Barnes & Noble Nook HD+ Review

Amidst knuckle-breaking competition from tablet makers such as Google, Amazon and Apple, Barnes & Noble boldly released the Nook HD+ tablet along with its sibling the Nook HD during the past holidays. So far the Nook HD+ looks better than its sibling in being a good value for money and having a larger display (9 inches). With prices starting at $269 (16GB) and $299 (32GB), Nook HD+ is definitely going to make its own place in the market. Let us have a closer look at Barnes & Noble Nook HD+ in this review.

Feautres Of Barnes & Noble Nook HD+


The most striking aspect of the design of Nook HD+, as in the case of other Nook tablets, is the unique gray matte plastic at the bottom left edge. It also flaunts a silver circle at the corner. Although there is no practical use of this silver circle, it adds elegance and uniqueness to the tablet. For a $269 tablet, Nook HD+ feels adequately sturdy and solid.


At the top right edge, the tablet sports power button, headphone jack and volume controls. The awkward placement of volume controls fail to deliver an intuitive experience to the users. However, in landscape mode, increasing or decreasing volume levels becomes easier. But placement of the Home button requires the user to hold the tablet in portrait mode.

Nook HD+ weighs a little above a pound and flaunts a 0.5-inch thick body. Boasting its dark-gray Slate appearance, Nook HD+ is quite handy and offers strong grip. It also sports a large bezel around the screen to enable the users to comfortably rest their thumb on it.


The display dominates the tablet like in the earlier Nook tablet. Nook HD+ flaunts a generous 9-inch display with 1920x1280p resolution.


Owing to a superior quality LCD panel, similar to the iPad’s Retina display, Nook HD+ renders bright, crisp and accurate picture output with 256ppi pixel density. Laminated panel offers tactile feedback to the users in addition to preventing glares.


Nook HD+ is based on Nook OS, which is a slimmed-down version of the latest Android 4.0. Nook HD+ offers much simpler user interface and departs with the not-so-easy customization options of Android. Barnes & Noble has put in every possible effort to make Nook HD+ a great tablet for reading books – something that other tablets forget. Users can customize the way they read and organize their books by creating multiple user accounts.


However, these customization options are not enough to beat the FreeTime Unlimited offer launched by Amazon on its Kindle Fire tablet. Nook HD+ also offers tabbed browsing to enable seamless connectivity. In short, UI of Nook HD+ is dominated by movies and books.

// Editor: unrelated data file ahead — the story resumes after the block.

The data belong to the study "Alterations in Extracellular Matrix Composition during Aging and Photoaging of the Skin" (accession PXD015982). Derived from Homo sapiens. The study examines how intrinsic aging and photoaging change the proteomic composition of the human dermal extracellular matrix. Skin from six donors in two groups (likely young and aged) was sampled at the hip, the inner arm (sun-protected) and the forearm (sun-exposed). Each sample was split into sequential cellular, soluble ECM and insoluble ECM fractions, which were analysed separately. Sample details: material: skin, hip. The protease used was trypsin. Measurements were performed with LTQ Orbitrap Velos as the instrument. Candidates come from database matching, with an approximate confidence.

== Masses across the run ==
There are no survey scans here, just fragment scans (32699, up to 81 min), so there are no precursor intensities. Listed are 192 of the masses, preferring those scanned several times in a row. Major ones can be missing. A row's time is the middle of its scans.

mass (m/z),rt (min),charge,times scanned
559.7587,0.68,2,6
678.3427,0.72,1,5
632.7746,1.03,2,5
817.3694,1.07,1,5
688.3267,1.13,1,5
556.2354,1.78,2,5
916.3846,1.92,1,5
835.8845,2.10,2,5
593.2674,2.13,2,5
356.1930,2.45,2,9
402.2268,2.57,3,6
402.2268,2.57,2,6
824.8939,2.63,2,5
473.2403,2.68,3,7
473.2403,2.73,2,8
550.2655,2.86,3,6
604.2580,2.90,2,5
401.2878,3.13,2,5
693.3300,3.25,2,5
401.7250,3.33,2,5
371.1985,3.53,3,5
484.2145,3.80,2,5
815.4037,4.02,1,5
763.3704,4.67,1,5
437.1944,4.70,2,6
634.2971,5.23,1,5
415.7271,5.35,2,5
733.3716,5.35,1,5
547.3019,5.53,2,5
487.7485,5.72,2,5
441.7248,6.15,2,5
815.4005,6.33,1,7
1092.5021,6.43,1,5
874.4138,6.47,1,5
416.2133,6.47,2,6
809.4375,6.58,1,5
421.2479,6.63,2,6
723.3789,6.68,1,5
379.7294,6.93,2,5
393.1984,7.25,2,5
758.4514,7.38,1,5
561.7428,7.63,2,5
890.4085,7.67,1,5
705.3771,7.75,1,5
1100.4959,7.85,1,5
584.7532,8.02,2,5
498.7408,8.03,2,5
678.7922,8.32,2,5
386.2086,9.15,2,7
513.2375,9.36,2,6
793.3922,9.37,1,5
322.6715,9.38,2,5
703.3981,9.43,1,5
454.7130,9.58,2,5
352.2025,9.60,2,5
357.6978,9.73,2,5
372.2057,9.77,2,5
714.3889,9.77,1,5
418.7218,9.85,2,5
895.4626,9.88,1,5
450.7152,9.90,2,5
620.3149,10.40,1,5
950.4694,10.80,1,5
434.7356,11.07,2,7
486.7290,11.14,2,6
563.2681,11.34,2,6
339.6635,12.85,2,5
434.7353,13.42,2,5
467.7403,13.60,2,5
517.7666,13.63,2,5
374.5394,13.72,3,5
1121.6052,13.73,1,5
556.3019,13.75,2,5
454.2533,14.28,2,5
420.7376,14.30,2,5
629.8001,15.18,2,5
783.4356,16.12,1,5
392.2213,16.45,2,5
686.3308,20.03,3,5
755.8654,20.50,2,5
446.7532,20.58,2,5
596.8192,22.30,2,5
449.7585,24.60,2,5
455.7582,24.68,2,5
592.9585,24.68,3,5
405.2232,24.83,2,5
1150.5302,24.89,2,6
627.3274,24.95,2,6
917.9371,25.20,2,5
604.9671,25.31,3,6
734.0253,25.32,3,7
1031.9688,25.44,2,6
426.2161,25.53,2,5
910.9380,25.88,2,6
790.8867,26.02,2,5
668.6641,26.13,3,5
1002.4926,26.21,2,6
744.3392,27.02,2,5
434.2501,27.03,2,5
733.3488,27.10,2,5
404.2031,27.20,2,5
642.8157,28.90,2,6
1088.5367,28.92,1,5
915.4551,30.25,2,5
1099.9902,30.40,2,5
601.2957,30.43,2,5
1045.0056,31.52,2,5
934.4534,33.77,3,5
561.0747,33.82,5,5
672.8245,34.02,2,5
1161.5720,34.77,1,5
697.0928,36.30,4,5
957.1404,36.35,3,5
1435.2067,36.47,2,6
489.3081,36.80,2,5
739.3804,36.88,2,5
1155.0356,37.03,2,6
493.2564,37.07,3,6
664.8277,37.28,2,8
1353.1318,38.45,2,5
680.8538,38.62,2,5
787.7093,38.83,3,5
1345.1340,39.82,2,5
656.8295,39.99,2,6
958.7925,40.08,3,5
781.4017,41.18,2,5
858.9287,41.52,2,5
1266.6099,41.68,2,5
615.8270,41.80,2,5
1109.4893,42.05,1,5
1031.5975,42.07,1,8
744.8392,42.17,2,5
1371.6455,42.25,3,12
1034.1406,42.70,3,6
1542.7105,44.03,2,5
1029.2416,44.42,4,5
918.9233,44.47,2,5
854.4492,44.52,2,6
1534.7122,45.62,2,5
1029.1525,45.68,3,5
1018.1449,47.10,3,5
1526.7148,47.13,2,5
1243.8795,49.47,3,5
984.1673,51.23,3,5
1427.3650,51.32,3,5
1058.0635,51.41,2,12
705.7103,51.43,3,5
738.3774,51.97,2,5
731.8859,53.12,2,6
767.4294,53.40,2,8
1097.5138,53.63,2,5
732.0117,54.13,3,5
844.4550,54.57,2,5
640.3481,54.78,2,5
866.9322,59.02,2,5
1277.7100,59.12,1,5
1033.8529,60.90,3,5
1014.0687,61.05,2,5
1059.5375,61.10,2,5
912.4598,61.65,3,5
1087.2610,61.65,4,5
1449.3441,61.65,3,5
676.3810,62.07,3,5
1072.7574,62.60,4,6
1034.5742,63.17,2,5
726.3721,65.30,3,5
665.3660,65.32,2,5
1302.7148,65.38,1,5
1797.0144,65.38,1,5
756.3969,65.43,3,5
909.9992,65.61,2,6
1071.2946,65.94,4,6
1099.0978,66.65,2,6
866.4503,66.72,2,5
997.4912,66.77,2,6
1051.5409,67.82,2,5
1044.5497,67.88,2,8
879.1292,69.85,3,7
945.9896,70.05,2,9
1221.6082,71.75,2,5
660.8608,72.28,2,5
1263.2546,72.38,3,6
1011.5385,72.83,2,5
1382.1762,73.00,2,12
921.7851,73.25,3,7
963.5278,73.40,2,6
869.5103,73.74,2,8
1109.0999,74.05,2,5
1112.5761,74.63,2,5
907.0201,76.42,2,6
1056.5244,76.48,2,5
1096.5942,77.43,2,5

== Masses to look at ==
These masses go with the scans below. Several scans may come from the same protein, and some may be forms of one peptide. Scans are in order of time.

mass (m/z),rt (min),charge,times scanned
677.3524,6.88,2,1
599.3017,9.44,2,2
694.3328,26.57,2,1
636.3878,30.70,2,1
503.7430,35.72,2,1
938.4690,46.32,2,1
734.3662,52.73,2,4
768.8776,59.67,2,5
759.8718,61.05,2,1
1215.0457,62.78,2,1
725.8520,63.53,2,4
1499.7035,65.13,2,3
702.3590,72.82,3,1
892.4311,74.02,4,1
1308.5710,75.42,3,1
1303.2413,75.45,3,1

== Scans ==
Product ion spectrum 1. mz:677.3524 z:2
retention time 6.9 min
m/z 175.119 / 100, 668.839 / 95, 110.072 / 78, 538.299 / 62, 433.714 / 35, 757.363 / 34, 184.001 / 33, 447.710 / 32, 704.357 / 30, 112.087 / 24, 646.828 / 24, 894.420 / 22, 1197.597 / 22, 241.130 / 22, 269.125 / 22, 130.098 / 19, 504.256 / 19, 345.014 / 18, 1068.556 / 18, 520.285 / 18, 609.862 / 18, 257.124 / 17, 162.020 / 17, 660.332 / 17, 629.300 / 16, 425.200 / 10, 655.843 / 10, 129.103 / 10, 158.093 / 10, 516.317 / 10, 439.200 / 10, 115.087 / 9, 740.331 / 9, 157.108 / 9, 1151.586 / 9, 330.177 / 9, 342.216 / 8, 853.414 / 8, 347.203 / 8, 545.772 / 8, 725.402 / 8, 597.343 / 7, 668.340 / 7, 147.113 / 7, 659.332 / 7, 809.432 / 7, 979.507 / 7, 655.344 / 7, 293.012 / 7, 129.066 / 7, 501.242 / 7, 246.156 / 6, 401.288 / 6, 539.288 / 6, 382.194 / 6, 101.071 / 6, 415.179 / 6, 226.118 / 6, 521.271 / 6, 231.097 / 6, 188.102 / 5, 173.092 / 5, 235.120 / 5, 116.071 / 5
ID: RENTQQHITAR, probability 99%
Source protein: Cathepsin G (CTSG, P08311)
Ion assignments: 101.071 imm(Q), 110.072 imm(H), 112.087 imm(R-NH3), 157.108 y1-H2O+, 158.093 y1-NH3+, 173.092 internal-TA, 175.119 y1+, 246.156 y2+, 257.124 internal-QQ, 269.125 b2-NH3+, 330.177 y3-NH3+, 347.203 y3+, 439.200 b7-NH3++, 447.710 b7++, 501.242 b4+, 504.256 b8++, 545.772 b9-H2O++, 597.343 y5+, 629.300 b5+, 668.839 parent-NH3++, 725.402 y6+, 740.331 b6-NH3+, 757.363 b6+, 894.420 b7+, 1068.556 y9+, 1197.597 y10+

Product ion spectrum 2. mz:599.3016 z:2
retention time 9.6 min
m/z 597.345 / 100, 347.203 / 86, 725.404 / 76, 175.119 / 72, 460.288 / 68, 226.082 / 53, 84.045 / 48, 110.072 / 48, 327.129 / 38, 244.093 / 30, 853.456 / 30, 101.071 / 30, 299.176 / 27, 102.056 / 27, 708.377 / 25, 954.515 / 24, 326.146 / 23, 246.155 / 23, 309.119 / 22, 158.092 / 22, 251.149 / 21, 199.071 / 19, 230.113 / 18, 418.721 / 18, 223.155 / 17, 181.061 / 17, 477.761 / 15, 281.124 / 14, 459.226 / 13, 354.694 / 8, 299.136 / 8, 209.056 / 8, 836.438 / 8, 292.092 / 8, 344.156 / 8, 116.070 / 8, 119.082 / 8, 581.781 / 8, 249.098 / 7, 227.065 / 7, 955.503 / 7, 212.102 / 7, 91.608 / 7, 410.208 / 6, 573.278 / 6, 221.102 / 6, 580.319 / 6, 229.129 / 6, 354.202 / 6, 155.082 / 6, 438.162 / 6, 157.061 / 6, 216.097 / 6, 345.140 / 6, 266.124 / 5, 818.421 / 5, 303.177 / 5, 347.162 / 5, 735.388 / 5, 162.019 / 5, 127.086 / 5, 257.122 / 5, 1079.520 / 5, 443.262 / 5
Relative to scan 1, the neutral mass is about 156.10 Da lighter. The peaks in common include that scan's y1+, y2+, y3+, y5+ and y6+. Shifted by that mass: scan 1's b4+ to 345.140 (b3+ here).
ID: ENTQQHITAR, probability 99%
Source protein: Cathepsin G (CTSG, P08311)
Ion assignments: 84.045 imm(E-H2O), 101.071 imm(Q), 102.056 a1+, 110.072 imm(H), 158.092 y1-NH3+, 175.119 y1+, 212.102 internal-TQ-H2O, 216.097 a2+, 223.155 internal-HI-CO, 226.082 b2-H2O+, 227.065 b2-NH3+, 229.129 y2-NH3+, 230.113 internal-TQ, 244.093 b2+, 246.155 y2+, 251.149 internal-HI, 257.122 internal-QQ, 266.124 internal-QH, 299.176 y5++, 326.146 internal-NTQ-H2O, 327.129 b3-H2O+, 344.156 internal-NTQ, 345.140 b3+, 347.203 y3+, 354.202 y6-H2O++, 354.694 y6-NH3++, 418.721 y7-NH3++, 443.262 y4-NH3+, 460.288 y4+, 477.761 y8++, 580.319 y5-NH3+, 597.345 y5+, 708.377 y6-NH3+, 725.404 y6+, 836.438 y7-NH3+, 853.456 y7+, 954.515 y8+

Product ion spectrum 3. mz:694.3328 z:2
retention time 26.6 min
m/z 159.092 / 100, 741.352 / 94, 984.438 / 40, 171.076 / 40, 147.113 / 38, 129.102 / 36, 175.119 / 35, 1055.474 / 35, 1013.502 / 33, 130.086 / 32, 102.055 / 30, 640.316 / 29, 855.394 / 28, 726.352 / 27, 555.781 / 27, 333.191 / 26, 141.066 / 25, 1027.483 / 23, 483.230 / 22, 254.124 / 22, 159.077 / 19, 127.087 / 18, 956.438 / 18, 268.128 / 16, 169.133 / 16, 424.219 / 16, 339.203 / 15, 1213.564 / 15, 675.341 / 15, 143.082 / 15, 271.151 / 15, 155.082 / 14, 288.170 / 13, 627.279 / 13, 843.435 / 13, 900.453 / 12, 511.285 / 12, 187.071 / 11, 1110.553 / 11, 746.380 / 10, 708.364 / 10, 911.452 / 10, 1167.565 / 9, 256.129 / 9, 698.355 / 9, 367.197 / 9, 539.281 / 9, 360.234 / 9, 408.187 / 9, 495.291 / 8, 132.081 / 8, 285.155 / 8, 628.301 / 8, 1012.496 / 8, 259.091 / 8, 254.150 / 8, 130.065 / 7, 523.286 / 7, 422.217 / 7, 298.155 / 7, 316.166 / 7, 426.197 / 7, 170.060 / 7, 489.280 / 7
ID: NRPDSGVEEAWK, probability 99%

The Favorite button allows quick launch of frequently used books and apps. But the big size of the Barnes & Noble store may account for slow loading. The web browser does not offer smooth scrolling. It takes some 15 seconds to switch user accounts and the fact that the current account shows before switching to the new user account may not look private to some users.


Nook HD+ runs on 1.5GHz TI OMAP 4470 processor. This dual-core processor renders a power-packed performance even while playing intensive games. Being based on Nook OS, instead of simply Android 4.0, Nook HD+ suffers from the inaccessibility to Google Play store. Barnes & Noble has tried to compensate with some of the finest apps but it does not seem to suffice.


Superior display with accurate and detailed picture output do justice to the movies and videos played on Nook HD+. But the tablet supports very few multimedia file formats.


It supports MP3 and AAC file formats but misses out on WMA and OGG file formats. It is better to stream content on apps like Spotify.


The Nook HD+ comes in two versions – 16GB and 32GB. Users can expand storage up to 64GB via microSD cards.

Battery life

One area in which the Nook HD+ stands out is its battery life. It survives three days of intensive use without asking for re-fuelling.

Price Of Barnes & Noble Nook HD+

The 16GB version of Nook HD+ is priced at $269 while the 32GB version costs $299.


 The Nook HD+ faces tough competition from Kindle Fire HD priced at $299 and Google Nexus 10 priced at $399. At just $30 more, the Kindle Fire HD offers a little smaller screen (8.9 inches) but much better performance than the Nook HD+. The iPad Mini, which does not cost much more than Nook HD+, offers access to the Apple Store.


Barnes & Noble Nook HD+ is a pretty decent tablet and is definitely better than the previous Nook tablets. Its strengths are its superior display quality, chic and sturdy design, exceptional readability and great affordability. However, it suffers from a persistent performance lag, weak speakers and lack of Android OS.